Perceptual Interpretation

According to Erwin Panofsky (.Studies in Iconology. Humanistic Themes in the Art of the Renaissance. Icon Editions. 1972), there are two major ways of interpreting perceptual experience: in terms of either formal or factual meaning.

Formal perception is a conglomerate of certain patterns of color, line, and volume that constitutes an image. It captures the silhouette of the image and carries no specific meaning or message. This experience takes place during the first instant of an entire perceptual sequence It is followed immediately by factual perception, during which the viewer begins to understand the experience. Factual perception involves identifying certain visible objects known from previous experience, as well as relationships between these objects and cues within the image. Its meaning is often unique to a given culture.

Perceptual Painting

Formal perception can be subdivided into four parts: mass, line, shape, and tone. Mass refers to the figure/ground relationship. It separates the object (mass) from the space (ground). It categorically groups objects that share similar features without differentiating materials, details, and intervening spatial edges (Figure b) Line concerns the predominant orientation(s) of the major structures (Figure c). Shape expresses the character of each object within the picture frame (Figure d), while tone identifies the logical light source and creates the sensation of depth (Figure e).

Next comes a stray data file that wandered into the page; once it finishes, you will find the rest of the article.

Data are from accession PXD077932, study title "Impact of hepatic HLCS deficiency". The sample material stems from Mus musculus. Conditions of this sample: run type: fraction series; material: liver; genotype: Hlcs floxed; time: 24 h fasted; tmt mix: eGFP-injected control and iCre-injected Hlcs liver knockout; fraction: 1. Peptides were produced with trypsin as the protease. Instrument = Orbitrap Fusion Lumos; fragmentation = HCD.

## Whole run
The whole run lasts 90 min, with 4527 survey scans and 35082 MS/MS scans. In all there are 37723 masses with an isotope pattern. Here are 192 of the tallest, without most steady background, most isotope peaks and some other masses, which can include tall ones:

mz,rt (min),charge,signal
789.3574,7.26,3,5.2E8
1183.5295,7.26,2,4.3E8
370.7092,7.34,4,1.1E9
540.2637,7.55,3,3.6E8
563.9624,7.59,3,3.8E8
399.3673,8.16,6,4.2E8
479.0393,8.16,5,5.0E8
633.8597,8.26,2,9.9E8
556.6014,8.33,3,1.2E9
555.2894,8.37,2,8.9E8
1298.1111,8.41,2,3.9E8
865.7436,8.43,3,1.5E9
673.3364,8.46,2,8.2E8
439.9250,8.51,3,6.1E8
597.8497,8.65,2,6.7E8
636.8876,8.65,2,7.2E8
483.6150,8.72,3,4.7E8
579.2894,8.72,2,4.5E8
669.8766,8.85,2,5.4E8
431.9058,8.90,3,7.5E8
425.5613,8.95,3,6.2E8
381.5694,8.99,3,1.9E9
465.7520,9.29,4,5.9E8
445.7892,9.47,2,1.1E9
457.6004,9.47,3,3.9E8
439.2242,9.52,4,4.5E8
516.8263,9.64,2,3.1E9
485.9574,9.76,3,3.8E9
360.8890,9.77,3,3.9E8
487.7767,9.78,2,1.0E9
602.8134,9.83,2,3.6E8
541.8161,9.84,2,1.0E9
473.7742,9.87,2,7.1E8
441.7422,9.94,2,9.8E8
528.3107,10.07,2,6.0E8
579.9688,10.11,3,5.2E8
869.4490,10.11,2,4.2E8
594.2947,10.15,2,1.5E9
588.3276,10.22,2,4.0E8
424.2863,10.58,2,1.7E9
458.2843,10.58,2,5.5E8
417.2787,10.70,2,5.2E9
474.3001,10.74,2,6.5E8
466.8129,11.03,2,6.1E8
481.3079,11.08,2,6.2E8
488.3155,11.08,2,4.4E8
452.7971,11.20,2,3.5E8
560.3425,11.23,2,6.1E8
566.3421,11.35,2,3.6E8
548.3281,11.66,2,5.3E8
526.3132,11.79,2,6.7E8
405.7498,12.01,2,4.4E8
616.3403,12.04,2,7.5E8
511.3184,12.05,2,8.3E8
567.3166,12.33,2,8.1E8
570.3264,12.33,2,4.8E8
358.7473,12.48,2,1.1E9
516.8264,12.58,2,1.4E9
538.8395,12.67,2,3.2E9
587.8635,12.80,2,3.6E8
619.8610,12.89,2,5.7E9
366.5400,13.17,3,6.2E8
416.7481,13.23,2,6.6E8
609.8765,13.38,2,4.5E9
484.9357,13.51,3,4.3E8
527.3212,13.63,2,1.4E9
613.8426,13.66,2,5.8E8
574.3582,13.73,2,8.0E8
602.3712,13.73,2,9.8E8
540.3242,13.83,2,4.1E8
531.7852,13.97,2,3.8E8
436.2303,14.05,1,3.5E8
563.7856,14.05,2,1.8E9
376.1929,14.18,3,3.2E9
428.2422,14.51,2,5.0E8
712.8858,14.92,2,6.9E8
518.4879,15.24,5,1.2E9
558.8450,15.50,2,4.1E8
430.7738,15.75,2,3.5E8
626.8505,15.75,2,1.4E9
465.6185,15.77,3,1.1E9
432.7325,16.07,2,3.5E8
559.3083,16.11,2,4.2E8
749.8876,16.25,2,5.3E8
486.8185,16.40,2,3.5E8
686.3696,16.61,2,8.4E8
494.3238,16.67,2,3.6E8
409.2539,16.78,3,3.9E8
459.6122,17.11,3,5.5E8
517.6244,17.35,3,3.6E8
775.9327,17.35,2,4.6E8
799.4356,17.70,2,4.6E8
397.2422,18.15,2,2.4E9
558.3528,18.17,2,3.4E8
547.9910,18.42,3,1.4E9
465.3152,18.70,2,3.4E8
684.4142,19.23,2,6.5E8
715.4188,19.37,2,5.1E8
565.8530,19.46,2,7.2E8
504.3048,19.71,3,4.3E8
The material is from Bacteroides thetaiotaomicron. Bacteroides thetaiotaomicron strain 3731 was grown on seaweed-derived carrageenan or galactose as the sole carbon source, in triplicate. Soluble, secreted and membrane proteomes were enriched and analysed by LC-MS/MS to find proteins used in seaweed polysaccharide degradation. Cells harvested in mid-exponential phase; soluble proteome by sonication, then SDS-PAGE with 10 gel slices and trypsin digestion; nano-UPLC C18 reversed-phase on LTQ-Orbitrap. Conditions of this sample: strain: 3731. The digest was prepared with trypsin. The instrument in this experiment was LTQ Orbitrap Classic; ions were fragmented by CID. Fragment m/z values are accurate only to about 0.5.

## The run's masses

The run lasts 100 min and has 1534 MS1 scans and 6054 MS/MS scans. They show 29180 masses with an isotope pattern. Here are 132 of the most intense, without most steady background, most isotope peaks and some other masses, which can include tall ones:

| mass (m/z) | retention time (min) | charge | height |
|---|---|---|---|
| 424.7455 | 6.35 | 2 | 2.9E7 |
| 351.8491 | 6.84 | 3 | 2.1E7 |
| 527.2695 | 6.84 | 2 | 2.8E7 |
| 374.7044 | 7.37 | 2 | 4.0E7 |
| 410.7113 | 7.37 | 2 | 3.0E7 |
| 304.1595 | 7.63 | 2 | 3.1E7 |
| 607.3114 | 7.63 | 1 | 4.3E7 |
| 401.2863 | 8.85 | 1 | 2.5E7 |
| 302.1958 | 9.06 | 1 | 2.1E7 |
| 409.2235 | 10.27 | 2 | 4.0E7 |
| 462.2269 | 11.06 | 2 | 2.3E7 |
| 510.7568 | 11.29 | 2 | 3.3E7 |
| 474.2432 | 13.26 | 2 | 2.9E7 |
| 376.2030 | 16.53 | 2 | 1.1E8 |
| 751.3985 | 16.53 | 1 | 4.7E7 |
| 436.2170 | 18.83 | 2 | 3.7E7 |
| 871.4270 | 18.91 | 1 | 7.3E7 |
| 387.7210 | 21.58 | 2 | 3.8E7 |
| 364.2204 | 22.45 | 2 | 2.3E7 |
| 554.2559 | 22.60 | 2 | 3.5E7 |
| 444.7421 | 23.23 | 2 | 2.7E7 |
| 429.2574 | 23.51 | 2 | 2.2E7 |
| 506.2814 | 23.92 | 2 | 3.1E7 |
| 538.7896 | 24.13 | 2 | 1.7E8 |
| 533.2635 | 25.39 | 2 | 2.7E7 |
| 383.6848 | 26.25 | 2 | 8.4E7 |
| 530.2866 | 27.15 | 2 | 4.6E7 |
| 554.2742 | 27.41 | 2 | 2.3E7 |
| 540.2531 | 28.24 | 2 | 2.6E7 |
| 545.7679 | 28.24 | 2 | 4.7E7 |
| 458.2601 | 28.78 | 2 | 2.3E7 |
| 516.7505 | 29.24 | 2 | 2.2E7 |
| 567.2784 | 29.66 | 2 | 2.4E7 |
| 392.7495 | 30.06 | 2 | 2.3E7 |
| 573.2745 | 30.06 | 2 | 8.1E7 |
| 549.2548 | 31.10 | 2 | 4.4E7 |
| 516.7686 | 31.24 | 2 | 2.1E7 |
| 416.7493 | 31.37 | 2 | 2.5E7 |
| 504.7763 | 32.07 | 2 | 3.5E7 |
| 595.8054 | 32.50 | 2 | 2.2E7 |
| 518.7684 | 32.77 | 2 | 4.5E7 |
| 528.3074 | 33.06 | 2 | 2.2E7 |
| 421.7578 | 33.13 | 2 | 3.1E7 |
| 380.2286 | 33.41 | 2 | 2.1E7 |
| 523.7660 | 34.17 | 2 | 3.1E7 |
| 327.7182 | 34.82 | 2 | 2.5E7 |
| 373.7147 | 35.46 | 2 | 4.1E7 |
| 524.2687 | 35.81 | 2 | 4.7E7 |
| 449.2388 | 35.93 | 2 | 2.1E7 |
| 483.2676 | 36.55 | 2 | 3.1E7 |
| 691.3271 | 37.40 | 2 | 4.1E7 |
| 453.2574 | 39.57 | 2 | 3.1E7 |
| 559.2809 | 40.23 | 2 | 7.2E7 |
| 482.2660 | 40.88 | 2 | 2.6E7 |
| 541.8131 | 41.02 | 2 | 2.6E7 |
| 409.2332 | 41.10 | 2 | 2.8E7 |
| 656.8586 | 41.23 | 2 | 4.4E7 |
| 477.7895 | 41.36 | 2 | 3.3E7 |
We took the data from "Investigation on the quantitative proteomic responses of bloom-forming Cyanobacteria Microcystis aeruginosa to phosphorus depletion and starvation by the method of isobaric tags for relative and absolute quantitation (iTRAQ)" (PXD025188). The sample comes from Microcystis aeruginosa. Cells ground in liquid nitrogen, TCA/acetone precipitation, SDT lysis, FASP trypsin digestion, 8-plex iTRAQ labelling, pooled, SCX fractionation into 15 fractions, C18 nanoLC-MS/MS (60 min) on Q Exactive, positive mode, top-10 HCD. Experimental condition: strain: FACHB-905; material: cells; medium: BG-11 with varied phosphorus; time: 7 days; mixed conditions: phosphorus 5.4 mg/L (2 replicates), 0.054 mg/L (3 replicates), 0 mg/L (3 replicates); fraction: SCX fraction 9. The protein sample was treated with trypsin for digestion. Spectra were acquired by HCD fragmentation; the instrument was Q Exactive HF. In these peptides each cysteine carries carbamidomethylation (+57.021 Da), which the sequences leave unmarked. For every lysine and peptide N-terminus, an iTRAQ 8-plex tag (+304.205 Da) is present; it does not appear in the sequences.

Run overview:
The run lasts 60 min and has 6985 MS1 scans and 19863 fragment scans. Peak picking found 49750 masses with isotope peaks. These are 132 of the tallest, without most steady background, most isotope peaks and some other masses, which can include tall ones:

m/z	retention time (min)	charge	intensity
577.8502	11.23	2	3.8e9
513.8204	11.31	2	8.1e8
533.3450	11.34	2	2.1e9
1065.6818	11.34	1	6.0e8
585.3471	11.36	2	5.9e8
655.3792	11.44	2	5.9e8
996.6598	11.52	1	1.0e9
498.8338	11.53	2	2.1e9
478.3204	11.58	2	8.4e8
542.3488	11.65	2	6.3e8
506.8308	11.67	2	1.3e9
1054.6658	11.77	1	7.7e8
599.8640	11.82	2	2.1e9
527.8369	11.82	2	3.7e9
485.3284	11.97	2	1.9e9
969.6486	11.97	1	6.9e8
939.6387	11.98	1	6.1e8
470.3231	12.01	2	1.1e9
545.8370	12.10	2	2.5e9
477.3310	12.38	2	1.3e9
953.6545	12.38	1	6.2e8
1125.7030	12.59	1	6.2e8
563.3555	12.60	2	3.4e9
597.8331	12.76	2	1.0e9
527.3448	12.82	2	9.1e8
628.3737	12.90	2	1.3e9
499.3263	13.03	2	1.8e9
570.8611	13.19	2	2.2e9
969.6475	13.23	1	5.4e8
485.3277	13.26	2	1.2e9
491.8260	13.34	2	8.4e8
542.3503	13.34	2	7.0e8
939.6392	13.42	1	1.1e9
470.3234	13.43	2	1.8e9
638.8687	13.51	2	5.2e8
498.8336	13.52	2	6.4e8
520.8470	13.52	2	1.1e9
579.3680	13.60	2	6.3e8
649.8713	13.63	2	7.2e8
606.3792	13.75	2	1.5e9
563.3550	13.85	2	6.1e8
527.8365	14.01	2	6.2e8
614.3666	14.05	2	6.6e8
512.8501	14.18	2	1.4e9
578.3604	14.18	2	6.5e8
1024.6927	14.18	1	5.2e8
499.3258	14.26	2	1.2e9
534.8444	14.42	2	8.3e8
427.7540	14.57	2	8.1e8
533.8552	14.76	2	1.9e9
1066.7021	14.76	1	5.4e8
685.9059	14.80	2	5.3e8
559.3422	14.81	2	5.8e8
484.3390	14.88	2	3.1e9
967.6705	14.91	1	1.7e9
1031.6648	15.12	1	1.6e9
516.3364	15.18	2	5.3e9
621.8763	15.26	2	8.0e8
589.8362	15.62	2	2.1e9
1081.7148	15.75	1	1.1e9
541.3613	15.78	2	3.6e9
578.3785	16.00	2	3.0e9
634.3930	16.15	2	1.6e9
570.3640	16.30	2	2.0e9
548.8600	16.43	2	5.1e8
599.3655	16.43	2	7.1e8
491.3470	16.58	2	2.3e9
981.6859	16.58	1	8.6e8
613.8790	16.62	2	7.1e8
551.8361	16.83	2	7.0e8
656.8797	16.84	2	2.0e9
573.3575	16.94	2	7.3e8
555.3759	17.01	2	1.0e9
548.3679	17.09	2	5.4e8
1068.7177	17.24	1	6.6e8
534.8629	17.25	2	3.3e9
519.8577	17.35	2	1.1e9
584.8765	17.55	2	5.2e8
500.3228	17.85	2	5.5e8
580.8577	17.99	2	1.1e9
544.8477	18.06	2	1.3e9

Perceptual Interpretation

Composition of Identifiable Units

The secondary level of visual interpretation involves subject matter and meaning. These are identifiable components of the image and are located in all three levels of our visual field: foreground, middle-ground. and background. The position of the viewer determines the degree of complexity of the image and the extent of juxtapositioning. It also determines the size of the picture and controls the perspective. It is important to learn how to see these components as individual units as well as a totality. The ability to dissect a scene visually and put it back together in a simplified fashion is the key to the technique of sketching.

Sketching Mouth
Freehand Sketching An Introduction

Freehand Sketching An Introduction

Learn to sketch by working through these quick, simple lessons. This Learn to Sketch course will help you learn to draw what you see and develop your skills.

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